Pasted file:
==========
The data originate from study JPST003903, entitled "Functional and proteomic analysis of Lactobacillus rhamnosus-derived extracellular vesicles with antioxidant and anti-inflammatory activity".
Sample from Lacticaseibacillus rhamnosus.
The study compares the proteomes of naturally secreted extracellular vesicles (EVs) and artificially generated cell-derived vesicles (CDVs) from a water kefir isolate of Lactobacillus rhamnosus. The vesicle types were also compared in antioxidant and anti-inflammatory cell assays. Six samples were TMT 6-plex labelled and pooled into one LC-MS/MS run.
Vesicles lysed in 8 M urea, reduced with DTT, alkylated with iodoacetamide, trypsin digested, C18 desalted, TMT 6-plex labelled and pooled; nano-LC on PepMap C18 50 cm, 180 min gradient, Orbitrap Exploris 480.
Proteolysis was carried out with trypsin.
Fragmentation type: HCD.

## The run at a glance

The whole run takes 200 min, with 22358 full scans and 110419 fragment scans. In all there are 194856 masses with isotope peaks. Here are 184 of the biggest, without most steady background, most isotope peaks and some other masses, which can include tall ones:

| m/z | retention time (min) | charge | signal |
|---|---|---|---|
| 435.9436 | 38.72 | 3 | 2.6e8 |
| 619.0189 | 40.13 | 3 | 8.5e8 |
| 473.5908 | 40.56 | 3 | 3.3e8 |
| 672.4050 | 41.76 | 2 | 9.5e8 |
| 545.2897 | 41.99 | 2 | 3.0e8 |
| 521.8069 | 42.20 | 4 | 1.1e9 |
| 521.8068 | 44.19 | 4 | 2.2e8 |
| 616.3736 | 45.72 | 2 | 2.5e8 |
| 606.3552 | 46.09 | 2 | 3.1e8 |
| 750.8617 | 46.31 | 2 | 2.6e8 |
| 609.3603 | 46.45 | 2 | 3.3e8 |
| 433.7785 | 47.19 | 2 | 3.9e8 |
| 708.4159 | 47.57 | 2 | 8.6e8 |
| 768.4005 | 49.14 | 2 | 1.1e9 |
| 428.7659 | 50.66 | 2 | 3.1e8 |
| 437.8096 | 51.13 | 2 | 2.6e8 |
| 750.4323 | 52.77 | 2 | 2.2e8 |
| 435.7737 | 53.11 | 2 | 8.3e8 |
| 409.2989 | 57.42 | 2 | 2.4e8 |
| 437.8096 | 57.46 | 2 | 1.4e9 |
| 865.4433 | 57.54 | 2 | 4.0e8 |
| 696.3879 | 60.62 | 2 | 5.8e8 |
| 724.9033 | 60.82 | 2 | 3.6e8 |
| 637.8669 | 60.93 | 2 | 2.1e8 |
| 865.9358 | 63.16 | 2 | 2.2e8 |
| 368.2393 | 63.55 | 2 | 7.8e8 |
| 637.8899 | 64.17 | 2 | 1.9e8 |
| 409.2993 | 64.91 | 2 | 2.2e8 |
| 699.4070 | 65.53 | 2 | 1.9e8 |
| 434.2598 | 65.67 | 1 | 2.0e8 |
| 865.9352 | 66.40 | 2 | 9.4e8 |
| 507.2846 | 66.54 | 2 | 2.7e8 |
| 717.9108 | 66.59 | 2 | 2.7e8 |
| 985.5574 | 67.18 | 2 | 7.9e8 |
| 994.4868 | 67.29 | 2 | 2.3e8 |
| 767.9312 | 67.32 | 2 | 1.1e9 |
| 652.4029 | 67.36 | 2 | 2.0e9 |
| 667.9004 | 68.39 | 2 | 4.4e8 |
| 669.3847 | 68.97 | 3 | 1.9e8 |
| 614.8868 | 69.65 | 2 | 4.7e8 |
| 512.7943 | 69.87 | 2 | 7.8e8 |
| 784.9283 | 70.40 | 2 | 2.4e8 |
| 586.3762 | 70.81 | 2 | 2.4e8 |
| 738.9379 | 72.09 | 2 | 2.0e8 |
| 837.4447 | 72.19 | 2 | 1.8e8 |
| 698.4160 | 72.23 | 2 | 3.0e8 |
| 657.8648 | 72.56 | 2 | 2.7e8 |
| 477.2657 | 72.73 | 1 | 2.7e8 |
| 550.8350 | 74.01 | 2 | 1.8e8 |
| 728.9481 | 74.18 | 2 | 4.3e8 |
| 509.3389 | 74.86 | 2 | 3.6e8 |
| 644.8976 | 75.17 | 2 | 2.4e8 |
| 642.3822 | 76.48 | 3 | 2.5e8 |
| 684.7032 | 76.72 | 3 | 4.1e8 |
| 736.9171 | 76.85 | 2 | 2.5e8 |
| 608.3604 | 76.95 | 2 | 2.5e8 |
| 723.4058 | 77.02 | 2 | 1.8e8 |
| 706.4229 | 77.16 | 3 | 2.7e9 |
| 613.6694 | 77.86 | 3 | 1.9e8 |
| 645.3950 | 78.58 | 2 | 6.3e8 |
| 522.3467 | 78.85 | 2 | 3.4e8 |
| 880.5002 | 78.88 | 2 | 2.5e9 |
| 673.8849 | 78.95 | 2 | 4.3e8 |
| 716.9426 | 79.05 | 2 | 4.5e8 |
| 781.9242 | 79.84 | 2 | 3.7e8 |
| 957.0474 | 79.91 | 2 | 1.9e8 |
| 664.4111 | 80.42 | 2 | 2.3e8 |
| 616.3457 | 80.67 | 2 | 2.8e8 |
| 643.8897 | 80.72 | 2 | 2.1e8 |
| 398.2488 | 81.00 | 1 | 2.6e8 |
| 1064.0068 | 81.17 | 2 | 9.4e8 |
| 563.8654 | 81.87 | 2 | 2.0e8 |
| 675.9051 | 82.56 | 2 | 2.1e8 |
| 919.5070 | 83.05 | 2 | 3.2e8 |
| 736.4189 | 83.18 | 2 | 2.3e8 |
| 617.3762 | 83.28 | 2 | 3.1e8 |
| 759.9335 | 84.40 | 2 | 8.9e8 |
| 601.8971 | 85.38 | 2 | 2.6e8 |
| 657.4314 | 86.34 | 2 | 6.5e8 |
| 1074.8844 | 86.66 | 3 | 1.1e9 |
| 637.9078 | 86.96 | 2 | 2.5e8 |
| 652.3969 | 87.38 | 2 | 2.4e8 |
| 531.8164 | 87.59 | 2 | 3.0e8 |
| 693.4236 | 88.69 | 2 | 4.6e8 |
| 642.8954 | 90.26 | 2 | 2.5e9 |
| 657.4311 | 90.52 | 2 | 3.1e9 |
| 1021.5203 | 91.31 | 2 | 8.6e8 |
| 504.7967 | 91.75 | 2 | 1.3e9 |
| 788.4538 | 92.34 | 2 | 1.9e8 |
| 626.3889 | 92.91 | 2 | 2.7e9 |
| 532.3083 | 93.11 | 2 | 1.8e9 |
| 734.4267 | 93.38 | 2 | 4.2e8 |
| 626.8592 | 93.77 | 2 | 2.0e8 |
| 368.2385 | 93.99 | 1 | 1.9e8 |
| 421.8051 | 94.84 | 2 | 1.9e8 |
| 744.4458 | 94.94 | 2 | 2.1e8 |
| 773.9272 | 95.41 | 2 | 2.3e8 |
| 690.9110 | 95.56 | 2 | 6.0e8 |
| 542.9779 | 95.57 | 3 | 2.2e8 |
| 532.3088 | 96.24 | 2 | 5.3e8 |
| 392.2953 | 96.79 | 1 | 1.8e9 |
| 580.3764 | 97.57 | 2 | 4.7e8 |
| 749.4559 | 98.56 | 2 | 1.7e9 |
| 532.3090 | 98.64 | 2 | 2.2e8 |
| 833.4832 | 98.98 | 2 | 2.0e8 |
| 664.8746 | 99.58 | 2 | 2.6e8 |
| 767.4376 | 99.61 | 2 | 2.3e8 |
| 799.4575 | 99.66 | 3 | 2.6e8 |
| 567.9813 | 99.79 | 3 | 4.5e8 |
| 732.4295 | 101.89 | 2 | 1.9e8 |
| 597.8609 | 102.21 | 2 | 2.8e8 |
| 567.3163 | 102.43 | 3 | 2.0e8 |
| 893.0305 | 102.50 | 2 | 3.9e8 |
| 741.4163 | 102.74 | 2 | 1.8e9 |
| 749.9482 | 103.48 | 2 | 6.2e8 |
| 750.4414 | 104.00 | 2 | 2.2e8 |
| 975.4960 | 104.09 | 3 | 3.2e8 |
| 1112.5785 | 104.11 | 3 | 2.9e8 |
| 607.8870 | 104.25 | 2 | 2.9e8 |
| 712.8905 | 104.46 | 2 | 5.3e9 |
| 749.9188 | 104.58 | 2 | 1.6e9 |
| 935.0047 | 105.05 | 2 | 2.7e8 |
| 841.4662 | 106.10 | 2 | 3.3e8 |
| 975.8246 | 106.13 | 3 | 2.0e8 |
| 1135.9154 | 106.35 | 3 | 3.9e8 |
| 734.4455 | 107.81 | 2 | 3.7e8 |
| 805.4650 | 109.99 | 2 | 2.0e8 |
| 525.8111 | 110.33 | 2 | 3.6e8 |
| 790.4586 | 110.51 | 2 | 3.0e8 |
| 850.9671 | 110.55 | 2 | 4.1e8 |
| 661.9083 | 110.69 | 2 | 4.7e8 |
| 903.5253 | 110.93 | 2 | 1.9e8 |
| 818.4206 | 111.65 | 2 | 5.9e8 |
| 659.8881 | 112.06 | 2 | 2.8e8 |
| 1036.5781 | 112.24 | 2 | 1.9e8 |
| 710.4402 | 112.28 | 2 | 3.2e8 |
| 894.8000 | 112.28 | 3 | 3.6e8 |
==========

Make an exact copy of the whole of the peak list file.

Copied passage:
The data originate from study JPST003903, entitled "Functional and proteomic analysis of Lactobacillus rhamnosus-derived extracellular vesicles with antioxidant and anti-inflammatory activity".
Sample from Lacticaseibacillus rhamnosus.
The study compares the proteomes of naturally secreted extracellular vesicles (EVs) and artificially generated cell-derived vesicles (CDVs) from a water kefir isolate of Lactobacillus rhamnosus. The vesicle types were also compared in antioxidant and anti-inflammatory cell assays. Six samples were TMT 6-plex labelled and pooled into one LC-MS/MS run.
Vesicles lysed in 8 M urea, reduced with DTT, alkylated with iodoacetamide, trypsin digested, C18 desalted, TMT 6-plex labelled and pooled; nano-LC on PepMap C18 50 cm, 180 min gradient, Orbitrap Exploris 480.
Proteolysis was carried out with trypsin.
Fragmentation type: HCD.

## The run at a glance

The whole run takes 200 min, with 22358 full scans and 110419 fragment scans. In all there are 194856 masses with isotope peaks. Here are 184 of the biggest, without most steady background, most isotope peaks and some other masses, which can include tall ones:

| m/z | retention time (min) | charge | signal |
|---|---|---|---|
| 435.9436 | 38.72 | 3 | 2.6e8 |
| 619.0189 | 40.13 | 3 | 8.5e8 |
| 473.5908 | 40.56 | 3 | 3.3e8 |
| 672.4050 | 41.76 | 2 | 9.5e8 |
| 545.2897 | 41.99 | 2 | 3.0e8 |
| 521.8069 | 42.20 | 4 | 1.1e9 |
| 521.8068 | 44.19 | 4 | 2.2e8 |
| 616.3736 | 45.72 | 2 | 2.5e8 |
| 606.3552 | 46.09 | 2 | 3.1e8 |
| 750.8617 | 46.31 | 2 | 2.6e8 |
| 609.3603 | 46.45 | 2 | 3.3e8 |
| 433.7785 | 47.19 | 2 | 3.9e8 |
| 708.4159 | 47.57 | 2 | 8.6e8 |
| 768.4005 | 49.14 | 2 | 1.1e9 |
| 428.7659 | 50.66 | 2 | 3.1e8 |
| 437.8096 | 51.13 | 2 | 2.6e8 |
| 750.4323 | 52.77 | 2 | 2.2e8 |
| 435.7737 | 53.11 | 2 | 8.3e8 |
| 409.2989 | 57.42 | 2 | 2.4e8 |
| 437.8096 | 57.46 | 2 | 1.4e9 |
| 865.4433 | 57.54 | 2 | 4.0e8 |
| 696.3879 | 60.62 | 2 | 5.8e8 |
| 724.9033 | 60.82 | 2 | 3.6e8 |
| 637.8669 | 60.93 | 2 | 2.1e8 |
| 865.9358 | 63.16 | 2 | 2.2e8 |
| 368.2393 | 63.55 | 2 | 7.8e8 |
| 637.8899 | 64.17 | 2 | 1.9e8 |
| 409.2993 | 64.91 | 2 | 2.2e8 |
| 699.4070 | 65.53 | 2 | 1.9e8 |
| 434.2598 | 65.67 | 1 | 2.0e8 |
| 865.9352 | 66.40 | 2 | 9.4e8 |
| 507.2846 | 66.54 | 2 | 2.7e8 |
| 717.9108 | 66.59 | 2 | 2.7e8 |
| 985.5574 | 67.18 | 2 | 7.9e8 |
| 994.4868 | 67.29 | 2 | 2.3e8 |
| 767.9312 | 67.32 | 2 | 1.1e9 |
| 652.4029 | 67.36 | 2 | 2.0e9 |
| 667.9004 | 68.39 | 2 | 4.4e8 |
| 669.3847 | 68.97 | 3 | 1.9e8 |
| 614.8868 | 69.65 | 2 | 4.7e8 |
| 512.7943 | 69.87 | 2 | 7.8e8 |
| 784.9283 | 70.40 | 2 | 2.4e8 |
| 586.3762 | 70.81 | 2 | 2.4e8 |
| 738.9379 | 72.09 | 2 | 2.0e8 |
| 837.4447 | 72.19 | 2 | 1.8e8 |
| 698.4160 | 72.23 | 2 | 3.0e8 |
| 657.8648 | 72.56 | 2 | 2.7e8 |
| 477.2657 | 72.73 | 1 | 2.7e8 |
| 550.8350 | 74.01 | 2 | 1.8e8 |
| 728.9481 | 74.18 | 2 | 4.3e8 |
| 509.3389 | 74.86 | 2 | 3.6e8 |
| 644.8976 | 75.17 | 2 | 2.4e8 |
| 642.3822 | 76.48 | 3 | 2.5e8 |
| 684.7032 | 76.72 | 3 | 4.1e8 |
| 736.9171 | 76.85 | 2 | 2.5e8 |
| 608.3604 | 76.95 | 2 | 2.5e8 |
| 723.4058 | 77.02 | 2 | 1.8e8 |
| 706.4229 | 77.16 | 3 | 2.7e9 |
| 613.6694 | 77.86 | 3 | 1.9e8 |
| 645.3950 | 78.58 | 2 | 6.3e8 |
| 522.3467 | 78.85 | 2 | 3.4e8 |
| 880.5002 | 78.88 | 2 | 2.5e9 |
| 673.8849 | 78.95 | 2 | 4.3e8 |
| 716.9426 | 79.05 | 2 | 4.5e8 |
| 781.9242 | 79.84 | 2 | 3.7e8 |
| 957.0474 | 79.91 | 2 | 1.9e8 |
| 664.4111 | 80.42 | 2 | 2.3e8 |
| 616.3457 | 80.67 | 2 | 2.8e8 |
| 643.8897 | 80.72 | 2 | 2.1e8 |
| 398.2488 | 81.00 | 1 | 2.6e8 |
| 1064.0068 | 81.17 | 2 | 9.4e8 |
| 563.8654 | 81.87 | 2 | 2.0e8 |
| 675.9051 | 82.56 | 2 | 2.1e8 |
| 919.5070 | 83.05 | 2 | 3.2e8 |
| 736.4189 | 83.18 | 2 | 2.3e8 |
| 617.3762 | 83.28 | 2 | 3.1e8 |
| 759.9335 | 84.40 | 2 | 8.9e8 |
| 601.8971 | 85.38 | 2 | 2.6e8 |
| 657.4314 | 86.34 | 2 | 6.5e8 |
| 1074.8844 | 86.66 | 3 | 1.1e9 |
| 637.9078 | 86.96 | 2 | 2.5e8 |
| 652.3969 | 87.38 | 2 | 2.4e8 |
| 531.8164 | 87.59 | 2 | 3.0e8 |
| 693.4236 | 88.69 | 2 | 4.6e8 |
| 642.8954 | 90.26 | 2 | 2.5e9 |
| 657.4311 | 90.52 | 2 | 3.1e9 |
| 1021.5203 | 91.31 | 2 | 8.6e8 |
| 504.7967 | 91.75 | 2 | 1.3e9 |
| 788.4538 | 92.34 | 2 | 1.9e8 |
| 626.3889 | 92.91 | 2 | 2.7e9 |
| 532.3083 | 93.11 | 2 | 1.8e9 |
| 734.4267 | 93.38 | 2 | 4.2e8 |
| 626.8592 | 93.77 | 2 | 2.0e8 |
| 368.2385 | 93.99 | 1 | 1.9e8 |
| 421.8051 | 94.84 | 2 | 1.9e8 |
| 744.4458 | 94.94 | 2 | 2.1e8 |
| 773.9272 | 95.41 | 2 | 2.3e8 |
| 690.9110 | 95.56 | 2 | 6.0e8 |
| 542.9779 | 95.57 | 3 | 2.2e8 |
| 532.3088 | 96.24 | 2 | 5.3e8 |
| 392.2953 | 96.79 | 1 | 1.8e9 |
| 580.3764 | 97.57 | 2 | 4.7e8 |
| 749.4559 | 98.56 | 2 | 1.7e9 |
| 532.3090 | 98.64 | 2 | 2.2e8 |
| 833.4832 | 98.98 | 2 | 2.0e8 |
| 664.8746 | 99.58 | 2 | 2.6e8 |
| 767.4376 | 99.61 | 2 | 2.3e8 |
| 799.4575 | 99.66 | 3 | 2.6e8 |
| 567.9813 | 99.79 | 3 | 4.5e8 |
| 732.4295 | 101.89 | 2 | 1.9e8 |
| 597.8609 | 102.21 | 2 | 2.8e8 |
| 567.3163 | 102.43 | 3 | 2.0e8 |
| 893.0305 | 102.50 | 2 | 3.9e8 |
| 741.4163 | 102.74 | 2 | 1.8e9 |
| 749.9482 | 103.48 | 2 | 6.2e8 |
| 750.4414 | 104.00 | 2 | 2.2e8 |
| 975.4960 | 104.09 | 3 | 3.2e8 |
| 1112.5785 | 104.11 | 3 | 2.9e8 |
| 607.8870 | 104.25 | 2 | 2.9e8 |
| 712.8905 | 104.46 | 2 | 5.3e9 |
| 749.9188 | 104.58 | 2 | 1.6e9 |
| 935.0047 | 105.05 | 2 | 2.7e8 |
| 841.4662 | 106.10 | 2 | 3.3e8 |
| 975.8246 | 106.13 | 3 | 2.0e8 |
| 1135.9154 | 106.35 | 3 | 3.9e8 |
| 734.4455 | 107.81 | 2 | 3.7e8 |
| 805.4650 | 109.99 | 2 | 2.0e8 |
| 525.8111 | 110.33 | 2 | 3.6e8 |
| 790.4586 | 110.51 | 2 | 3.0e8 |
| 850.9671 | 110.55 | 2 | 4.1e8 |
| 661.9083 | 110.69 | 2 | 4.7e8 |
| 903.5253 | 110.93 | 2 | 1.9e8 |
| 818.4206 | 111.65 | 2 | 5.9e8 |
| 659.8881 | 112.06 | 2 | 2.8e8 |
| 1036.5781 | 112.24 | 2 | 1.9e8 |
| 710.4402 | 112.28 | 2 | 3.2e8 |
| 894.8000 | 112.28 | 3 | 3.6e8 |